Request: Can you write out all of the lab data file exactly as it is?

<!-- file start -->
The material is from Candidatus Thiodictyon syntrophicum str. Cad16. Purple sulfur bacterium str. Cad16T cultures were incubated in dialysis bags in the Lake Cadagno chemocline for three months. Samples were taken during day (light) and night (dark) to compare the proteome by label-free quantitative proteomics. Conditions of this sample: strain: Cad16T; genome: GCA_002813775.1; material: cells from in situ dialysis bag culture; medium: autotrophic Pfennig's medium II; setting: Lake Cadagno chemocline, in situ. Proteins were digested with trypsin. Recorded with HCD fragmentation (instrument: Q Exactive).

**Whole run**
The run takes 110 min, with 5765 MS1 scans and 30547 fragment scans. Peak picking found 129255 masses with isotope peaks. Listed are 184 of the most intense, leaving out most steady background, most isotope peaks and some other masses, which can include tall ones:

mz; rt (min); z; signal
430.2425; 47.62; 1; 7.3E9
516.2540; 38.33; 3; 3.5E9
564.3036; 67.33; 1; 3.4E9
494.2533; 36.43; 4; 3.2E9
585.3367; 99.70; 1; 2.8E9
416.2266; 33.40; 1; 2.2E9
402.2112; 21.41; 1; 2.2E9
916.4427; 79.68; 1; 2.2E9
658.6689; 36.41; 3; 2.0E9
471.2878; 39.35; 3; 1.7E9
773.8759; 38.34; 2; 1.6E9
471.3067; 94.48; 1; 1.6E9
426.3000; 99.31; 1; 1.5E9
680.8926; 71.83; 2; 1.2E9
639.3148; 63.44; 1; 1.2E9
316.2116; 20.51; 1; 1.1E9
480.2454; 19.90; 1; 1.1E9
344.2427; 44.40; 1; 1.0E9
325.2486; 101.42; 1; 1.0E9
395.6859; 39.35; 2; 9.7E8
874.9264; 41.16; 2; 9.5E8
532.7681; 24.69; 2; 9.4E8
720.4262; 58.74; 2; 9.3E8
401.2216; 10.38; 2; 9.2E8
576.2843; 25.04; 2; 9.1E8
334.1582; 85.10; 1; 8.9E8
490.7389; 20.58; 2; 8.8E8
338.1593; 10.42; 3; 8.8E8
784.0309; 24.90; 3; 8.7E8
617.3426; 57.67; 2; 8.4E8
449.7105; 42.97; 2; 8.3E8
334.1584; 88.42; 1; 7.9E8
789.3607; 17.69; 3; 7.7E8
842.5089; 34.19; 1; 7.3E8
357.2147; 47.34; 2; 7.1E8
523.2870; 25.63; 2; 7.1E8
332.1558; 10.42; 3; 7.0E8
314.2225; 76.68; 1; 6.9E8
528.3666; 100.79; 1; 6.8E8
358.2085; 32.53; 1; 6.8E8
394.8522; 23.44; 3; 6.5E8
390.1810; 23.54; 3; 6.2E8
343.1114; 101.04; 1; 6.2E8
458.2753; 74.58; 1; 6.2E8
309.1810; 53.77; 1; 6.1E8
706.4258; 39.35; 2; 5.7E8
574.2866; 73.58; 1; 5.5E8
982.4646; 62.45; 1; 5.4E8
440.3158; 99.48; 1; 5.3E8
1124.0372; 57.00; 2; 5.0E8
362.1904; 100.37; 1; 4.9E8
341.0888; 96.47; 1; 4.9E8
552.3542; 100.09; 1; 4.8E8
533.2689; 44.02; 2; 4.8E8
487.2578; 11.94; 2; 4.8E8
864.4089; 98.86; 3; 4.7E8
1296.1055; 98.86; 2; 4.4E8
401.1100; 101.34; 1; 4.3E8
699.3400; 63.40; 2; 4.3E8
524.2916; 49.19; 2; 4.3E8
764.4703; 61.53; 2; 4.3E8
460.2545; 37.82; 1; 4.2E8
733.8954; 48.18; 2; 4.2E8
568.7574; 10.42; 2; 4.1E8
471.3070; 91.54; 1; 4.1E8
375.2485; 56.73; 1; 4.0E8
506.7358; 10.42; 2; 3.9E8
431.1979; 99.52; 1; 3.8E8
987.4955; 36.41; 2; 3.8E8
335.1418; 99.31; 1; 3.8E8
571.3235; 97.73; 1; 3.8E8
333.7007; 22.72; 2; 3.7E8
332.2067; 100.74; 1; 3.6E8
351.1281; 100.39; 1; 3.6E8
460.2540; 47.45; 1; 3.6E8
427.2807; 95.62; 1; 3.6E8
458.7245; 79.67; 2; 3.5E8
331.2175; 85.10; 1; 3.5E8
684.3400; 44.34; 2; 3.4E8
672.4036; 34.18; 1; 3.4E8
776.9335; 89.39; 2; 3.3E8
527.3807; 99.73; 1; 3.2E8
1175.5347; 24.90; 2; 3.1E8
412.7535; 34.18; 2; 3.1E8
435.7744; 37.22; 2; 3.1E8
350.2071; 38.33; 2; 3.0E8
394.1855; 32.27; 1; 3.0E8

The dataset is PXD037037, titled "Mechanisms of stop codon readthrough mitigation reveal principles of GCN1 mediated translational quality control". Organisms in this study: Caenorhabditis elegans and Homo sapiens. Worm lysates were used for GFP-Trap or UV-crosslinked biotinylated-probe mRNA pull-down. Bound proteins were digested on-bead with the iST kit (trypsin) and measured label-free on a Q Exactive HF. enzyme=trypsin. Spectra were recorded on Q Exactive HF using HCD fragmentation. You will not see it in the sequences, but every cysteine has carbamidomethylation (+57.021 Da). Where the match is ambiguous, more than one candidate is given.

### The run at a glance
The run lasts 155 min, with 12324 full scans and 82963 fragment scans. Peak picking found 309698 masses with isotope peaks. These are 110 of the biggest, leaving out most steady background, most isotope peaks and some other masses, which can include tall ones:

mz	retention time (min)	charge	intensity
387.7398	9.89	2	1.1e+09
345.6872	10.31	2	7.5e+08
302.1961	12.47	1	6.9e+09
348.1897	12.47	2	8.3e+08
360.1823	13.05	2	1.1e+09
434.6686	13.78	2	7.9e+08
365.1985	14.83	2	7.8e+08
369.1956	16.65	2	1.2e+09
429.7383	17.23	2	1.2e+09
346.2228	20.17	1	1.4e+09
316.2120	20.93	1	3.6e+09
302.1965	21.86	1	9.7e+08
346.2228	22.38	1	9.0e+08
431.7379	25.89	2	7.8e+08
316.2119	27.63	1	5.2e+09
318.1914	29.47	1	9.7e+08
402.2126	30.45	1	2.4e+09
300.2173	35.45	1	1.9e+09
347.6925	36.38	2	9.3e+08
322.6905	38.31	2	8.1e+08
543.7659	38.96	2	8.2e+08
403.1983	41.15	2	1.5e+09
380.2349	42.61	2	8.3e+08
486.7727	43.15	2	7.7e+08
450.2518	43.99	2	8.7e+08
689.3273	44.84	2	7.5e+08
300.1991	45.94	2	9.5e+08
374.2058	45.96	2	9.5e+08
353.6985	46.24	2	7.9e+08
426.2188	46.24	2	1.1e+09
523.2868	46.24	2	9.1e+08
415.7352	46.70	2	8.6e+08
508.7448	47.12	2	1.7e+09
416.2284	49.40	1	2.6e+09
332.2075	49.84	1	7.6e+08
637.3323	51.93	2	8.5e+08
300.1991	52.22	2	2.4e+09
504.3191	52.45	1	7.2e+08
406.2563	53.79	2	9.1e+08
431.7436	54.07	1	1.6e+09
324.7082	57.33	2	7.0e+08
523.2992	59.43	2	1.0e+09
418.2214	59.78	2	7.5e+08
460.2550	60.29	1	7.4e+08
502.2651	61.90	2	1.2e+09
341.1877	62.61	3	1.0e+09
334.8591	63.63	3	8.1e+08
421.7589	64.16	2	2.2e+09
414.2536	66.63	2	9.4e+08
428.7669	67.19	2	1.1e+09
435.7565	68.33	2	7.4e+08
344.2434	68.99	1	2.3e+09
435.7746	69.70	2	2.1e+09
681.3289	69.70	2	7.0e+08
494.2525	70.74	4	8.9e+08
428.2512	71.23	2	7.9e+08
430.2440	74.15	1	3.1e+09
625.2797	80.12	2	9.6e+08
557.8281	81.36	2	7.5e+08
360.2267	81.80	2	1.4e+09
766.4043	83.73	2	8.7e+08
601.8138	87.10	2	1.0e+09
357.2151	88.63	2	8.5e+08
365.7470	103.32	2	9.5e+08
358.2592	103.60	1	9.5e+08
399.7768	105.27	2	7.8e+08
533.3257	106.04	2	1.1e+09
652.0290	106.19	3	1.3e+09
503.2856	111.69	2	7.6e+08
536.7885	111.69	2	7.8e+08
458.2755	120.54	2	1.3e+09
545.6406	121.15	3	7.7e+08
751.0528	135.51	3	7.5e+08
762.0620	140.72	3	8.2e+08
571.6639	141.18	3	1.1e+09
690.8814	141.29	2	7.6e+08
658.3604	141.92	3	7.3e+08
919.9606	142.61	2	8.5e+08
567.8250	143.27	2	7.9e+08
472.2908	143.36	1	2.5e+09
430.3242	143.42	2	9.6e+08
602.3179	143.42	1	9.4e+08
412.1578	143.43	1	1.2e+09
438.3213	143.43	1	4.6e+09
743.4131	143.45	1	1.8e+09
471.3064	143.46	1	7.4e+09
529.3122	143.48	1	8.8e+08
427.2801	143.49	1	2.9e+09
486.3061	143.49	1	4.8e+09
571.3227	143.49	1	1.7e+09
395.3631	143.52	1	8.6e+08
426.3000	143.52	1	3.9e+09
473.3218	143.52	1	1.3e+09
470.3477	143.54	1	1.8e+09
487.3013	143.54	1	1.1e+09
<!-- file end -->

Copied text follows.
The material is from Candidatus Thiodictyon syntrophicum str. Cad16. Purple sulfur bacterium str. Cad16T cultures were incubated in dialysis bags in the Lake Cadagno chemocline for three months. Samples were taken during day (light) and night (dark) to compare the proteome by label-free quantitative proteomics. Conditions of this sample: strain: Cad16T; genome: GCA_002813775.1; material: cells from in situ dialysis bag culture; medium: autotrophic Pfennig's medium II; setting: Lake Cadagno chemocline, in situ. Proteins were digested with trypsin. Recorded with HCD fragmentation (instrument: Q Exactive).

**Whole run**
The run takes 110 min, with 5765 MS1 scans and 30547 fragment scans. Peak picking found 129255 masses with isotope peaks. Listed are 184 of the most intense, leaving out most steady background, most isotope peaks and some other masses, which can include tall ones:

mz; rt (min); z; signal
430.2425; 47.62; 1; 7.3E9
516.2540; 38.33; 3; 3.5E9
564.3036; 67.33; 1; 3.4E9
494.2533; 36.43; 4; 3.2E9
585.3367; 99.70; 1; 2.8E9
416.2266; 33.40; 1; 2.2E9
402.2112; 21.41; 1; 2.2E9
916.4427; 79.68; 1; 2.2E9
658.6689; 36.41; 3; 2.0E9
471.2878; 39.35; 3; 1.7E9
773.8759; 38.34; 2; 1.6E9
471.3067; 94.48; 1; 1.6E9
426.3000; 99.31; 1; 1.5E9
680.8926; 71.83; 2; 1.2E9
639.3148; 63.44; 1; 1.2E9
316.2116; 20.51; 1; 1.1E9
480.2454; 19.90; 1; 1.1E9
344.2427; 44.40; 1; 1.0E9
325.2486; 101.42; 1; 1.0E9
395.6859; 39.35; 2; 9.7E8
874.9264; 41.16; 2; 9.5E8
532.7681; 24.69; 2; 9.4E8
720.4262; 58.74; 2; 9.3E8
401.2216; 10.38; 2; 9.2E8
576.2843; 25.04; 2; 9.1E8
334.1582; 85.10; 1; 8.9E8
490.7389; 20.58; 2; 8.8E8
338.1593; 10.42; 3; 8.8E8
784.0309; 24.90; 3; 8.7E8
617.3426; 57.67; 2; 8.4E8
449.7105; 42.97; 2; 8.3E8
334.1584; 88.42; 1; 7.9E8
789.3607; 17.69; 3; 7.7E8
842.5089; 34.19; 1; 7.3E8
357.2147; 47.34; 2; 7.1E8
523.2870; 25.63; 2; 7.1E8
332.1558; 10.42; 3; 7.0E8
314.2225; 76.68; 1; 6.9E8
528.3666; 100.79; 1; 6.8E8
358.2085; 32.53; 1; 6.8E8
394.8522; 23.44; 3; 6.5E8
390.1810; 23.54; 3; 6.2E8
343.1114; 101.04; 1; 6.2E8
458.2753; 74.58; 1; 6.2E8
309.1810; 53.77; 1; 6.1E8
706.4258; 39.35; 2; 5.7E8
574.2866; 73.58; 1; 5.5E8
982.4646; 62.45; 1; 5.4E8
440.3158; 99.48; 1; 5.3E8
1124.0372; 57.00; 2; 5.0E8
362.1904; 100.37; 1; 4.9E8
341.0888; 96.47; 1; 4.9E8
552.3542; 100.09; 1; 4.8E8
533.2689; 44.02; 2; 4.8E8
487.2578; 11.94; 2; 4.8E8
864.4089; 98.86; 3; 4.7E8
1296.1055; 98.86; 2; 4.4E8
401.1100; 101.34; 1; 4.3E8
699.3400; 63.40; 2; 4.3E8
524.2916; 49.19; 2; 4.3E8
764.4703; 61.53; 2; 4.3E8
460.2545; 37.82; 1; 4.2E8
733.8954; 48.18; 2; 4.2E8
568.7574; 10.42; 2; 4.1E8
471.3070; 91.54; 1; 4.1E8
375.2485; 56.73; 1; 4.0E8
506.7358; 10.42; 2; 3.9E8
431.1979; 99.52; 1; 3.8E8
987.4955; 36.41; 2; 3.8E8
335.1418; 99.31; 1; 3.8E8
571.3235; 97.73; 1; 3.8E8
333.7007; 22.72; 2; 3.7E8
332.2067; 100.74; 1; 3.6E8
351.1281; 100.39; 1; 3.6E8
460.2540; 47.45; 1; 3.6E8
427.2807; 95.62; 1; 3.6E8
458.7245; 79.67; 2; 3.5E8
331.2175; 85.10; 1; 3.5E8
684.3400; 44.34; 2; 3.4E8
672.4036; 34.18; 1; 3.4E8
776.9335; 89.39; 2; 3.3E8
527.3807; 99.73; 1; 3.2E8
1175.5347; 24.90; 2; 3.1E8
412.7535; 34.18; 2; 3.1E8
435.7744; 37.22; 2; 3.1E8
350.2071; 38.33; 2; 3.0E8
394.1855; 32.27; 1; 3.0E8

The dataset is PXD037037, titled "Mechanisms of stop codon readthrough mitigation reveal principles of GCN1 mediated translational quality control". Organisms in this study: Caenorhabditis elegans and Homo sapiens. Worm lysates were used for GFP-Trap or UV-crosslinked biotinylated-probe mRNA pull-down. Bound proteins were digested on-bead with the iST kit (trypsin) and measured label-free on a Q Exactive HF. enzyme=trypsin. Spectra were recorded on Q Exactive HF using HCD fragmentation. You will not see it in the sequences, but every cysteine has carbamidomethylation (+57.021 Da). Where the match is ambiguous, more than one candidate is given.

### The run at a glance
The run lasts 155 min, with 12324 full scans and 82963 fragment scans. Peak picking found 309698 masses with isotope peaks. These are 110 of the biggest, leaving out most steady background, most isotope peaks and some other masses, which can include tall ones:

mz	retention time (min)	charge	intensity
387.7398	9.89	2	1.1e+09
345.6872	10.31	2	7.5e+08
302.1961	12.47	1	6.9e+09
348.1897	12.47	2	8.3e+08
360.1823	13.05	2	1.1e+09
434.6686	13.78	2	7.9e+08
365.1985	14.83	2	7.8e+08
369.1956	16.65	2	1.2e+09
429.7383	17.23	2	1.2e+09
346.2228	20.17	1	1.4e+09
316.2120	20.93	1	3.6e+09
302.1965	21.86	1	9.7e+08
346.2228	22.38	1	9.0e+08
431.7379	25.89	2	7.8e+08
316.2119	27.63	1	5.2e+09
318.1914	29.47	1	9.7e+08
402.2126	30.45	1	2.4e+09
300.2173	35.45	1	1.9e+09
347.6925	36.38	2	9.3e+08
322.6905	38.31	2	8.1e+08
543.7659	38.96	2	8.2e+08
403.1983	41.15	2	1.5e+09
380.2349	42.61	2	8.3e+08
486.7727	43.15	2	7.7e+08
450.2518	43.99	2	8.7e+08
689.3273	44.84	2	7.5e+08
300.1991	45.94	2	9.5e+08
374.2058	45.96	2	9.5e+08
353.6985	46.24	2	7.9e+08
426.2188	46.24	2	1.1e+09
523.2868	46.24	2	9.1e+08
415.7352	46.70	2	8.6e+08
508.7448	47.12	2	1.7e+09
416.2284	49.40	1	2.6e+09
332.2075	49.84	1	7.6e+08
637.3323	51.93	2	8.5e+08
300.1991	52.22	2	2.4e+09
504.3191	52.45	1	7.2e+08
406.2563	53.79	2	9.1e+08
431.7436	54.07	1	1.6e+09
324.7082	57.33	2	7.0e+08
523.2992	59.43	2	1.0e+09
418.2214	59.78	2	7.5e+08
460.2550	60.29	1	7.4e+08
502.2651	61.90	2	1.2e+09
341.1877	62.61	3	1.0e+09
334.8591	63.63	3	8.1e+08
421.7589	64.16	2	2.2e+09
414.2536	66.63	2	9.4e+08
428.7669	67.19	2	1.1e+09
435.7565	68.33	2	7.4e+08
344.2434	68.99	1	2.3e+09
435.7746	69.70	2	2.1e+09
681.3289	69.70	2	7.0e+08
494.2525	70.74	4	8.9e+08
428.2512	71.23	2	7.9e+08
430.2440	74.15	1	3.1e+09
625.2797	80.12	2	9.6e+08
557.8281	81.36	2	7.5e+08
360.2267	81.80	2	1.4e+09
766.4043	83.73	2	8.7e+08
601.8138	87.10	2	1.0e+09
357.2151	88.63	2	8.5e+08
365.7470	103.32	2	9.5e+08
358.2592	103.60	1	9.5e+08
399.7768	105.27	2	7.8e+08
533.3257	106.04	2	1.1e+09
652.0290	106.19	3	1.3e+09
503.2856	111.69	2	7.6e+08
536.7885	111.69	2	7.8e+08
458.2755	120.54	2	1.3e+09
545.6406	121.15	3	7.7e+08
751.0528	135.51	3	7.5e+08
762.0620	140.72	3	8.2e+08
571.6639	141.18	3	1.1e+09
690.8814	141.29	2	7.6e+08
658.3604	141.92	3	7.3e+08
919.9606	142.61	2	8.5e+08
567.8250	143.27	2	7.9e+08
472.2908	143.36	1	2.5e+09
430.3242	143.42	2	9.6e+08
602.3179	143.42	1	9.4e+08
412.1578	143.43	1	1.2e+09
438.3213	143.43	1	4.6e+09
743.4131	143.45	1	1.8e+09
471.3064	143.46	1	7.4e+09
529.3122	143.48	1	8.8e+08
427.2801	143.49	1	2.9e+09
486.3061	143.49	1	4.8e+09
571.3227	143.49	1	1.7e+09
395.3631	143.52	1	8.6e+08
426.3000	143.52	1	3.9e+09
473.3218	143.52	1	1.3e+09
470.3477	143.54	1	1.8e+09
487.3013	143.54	1	1.1e+09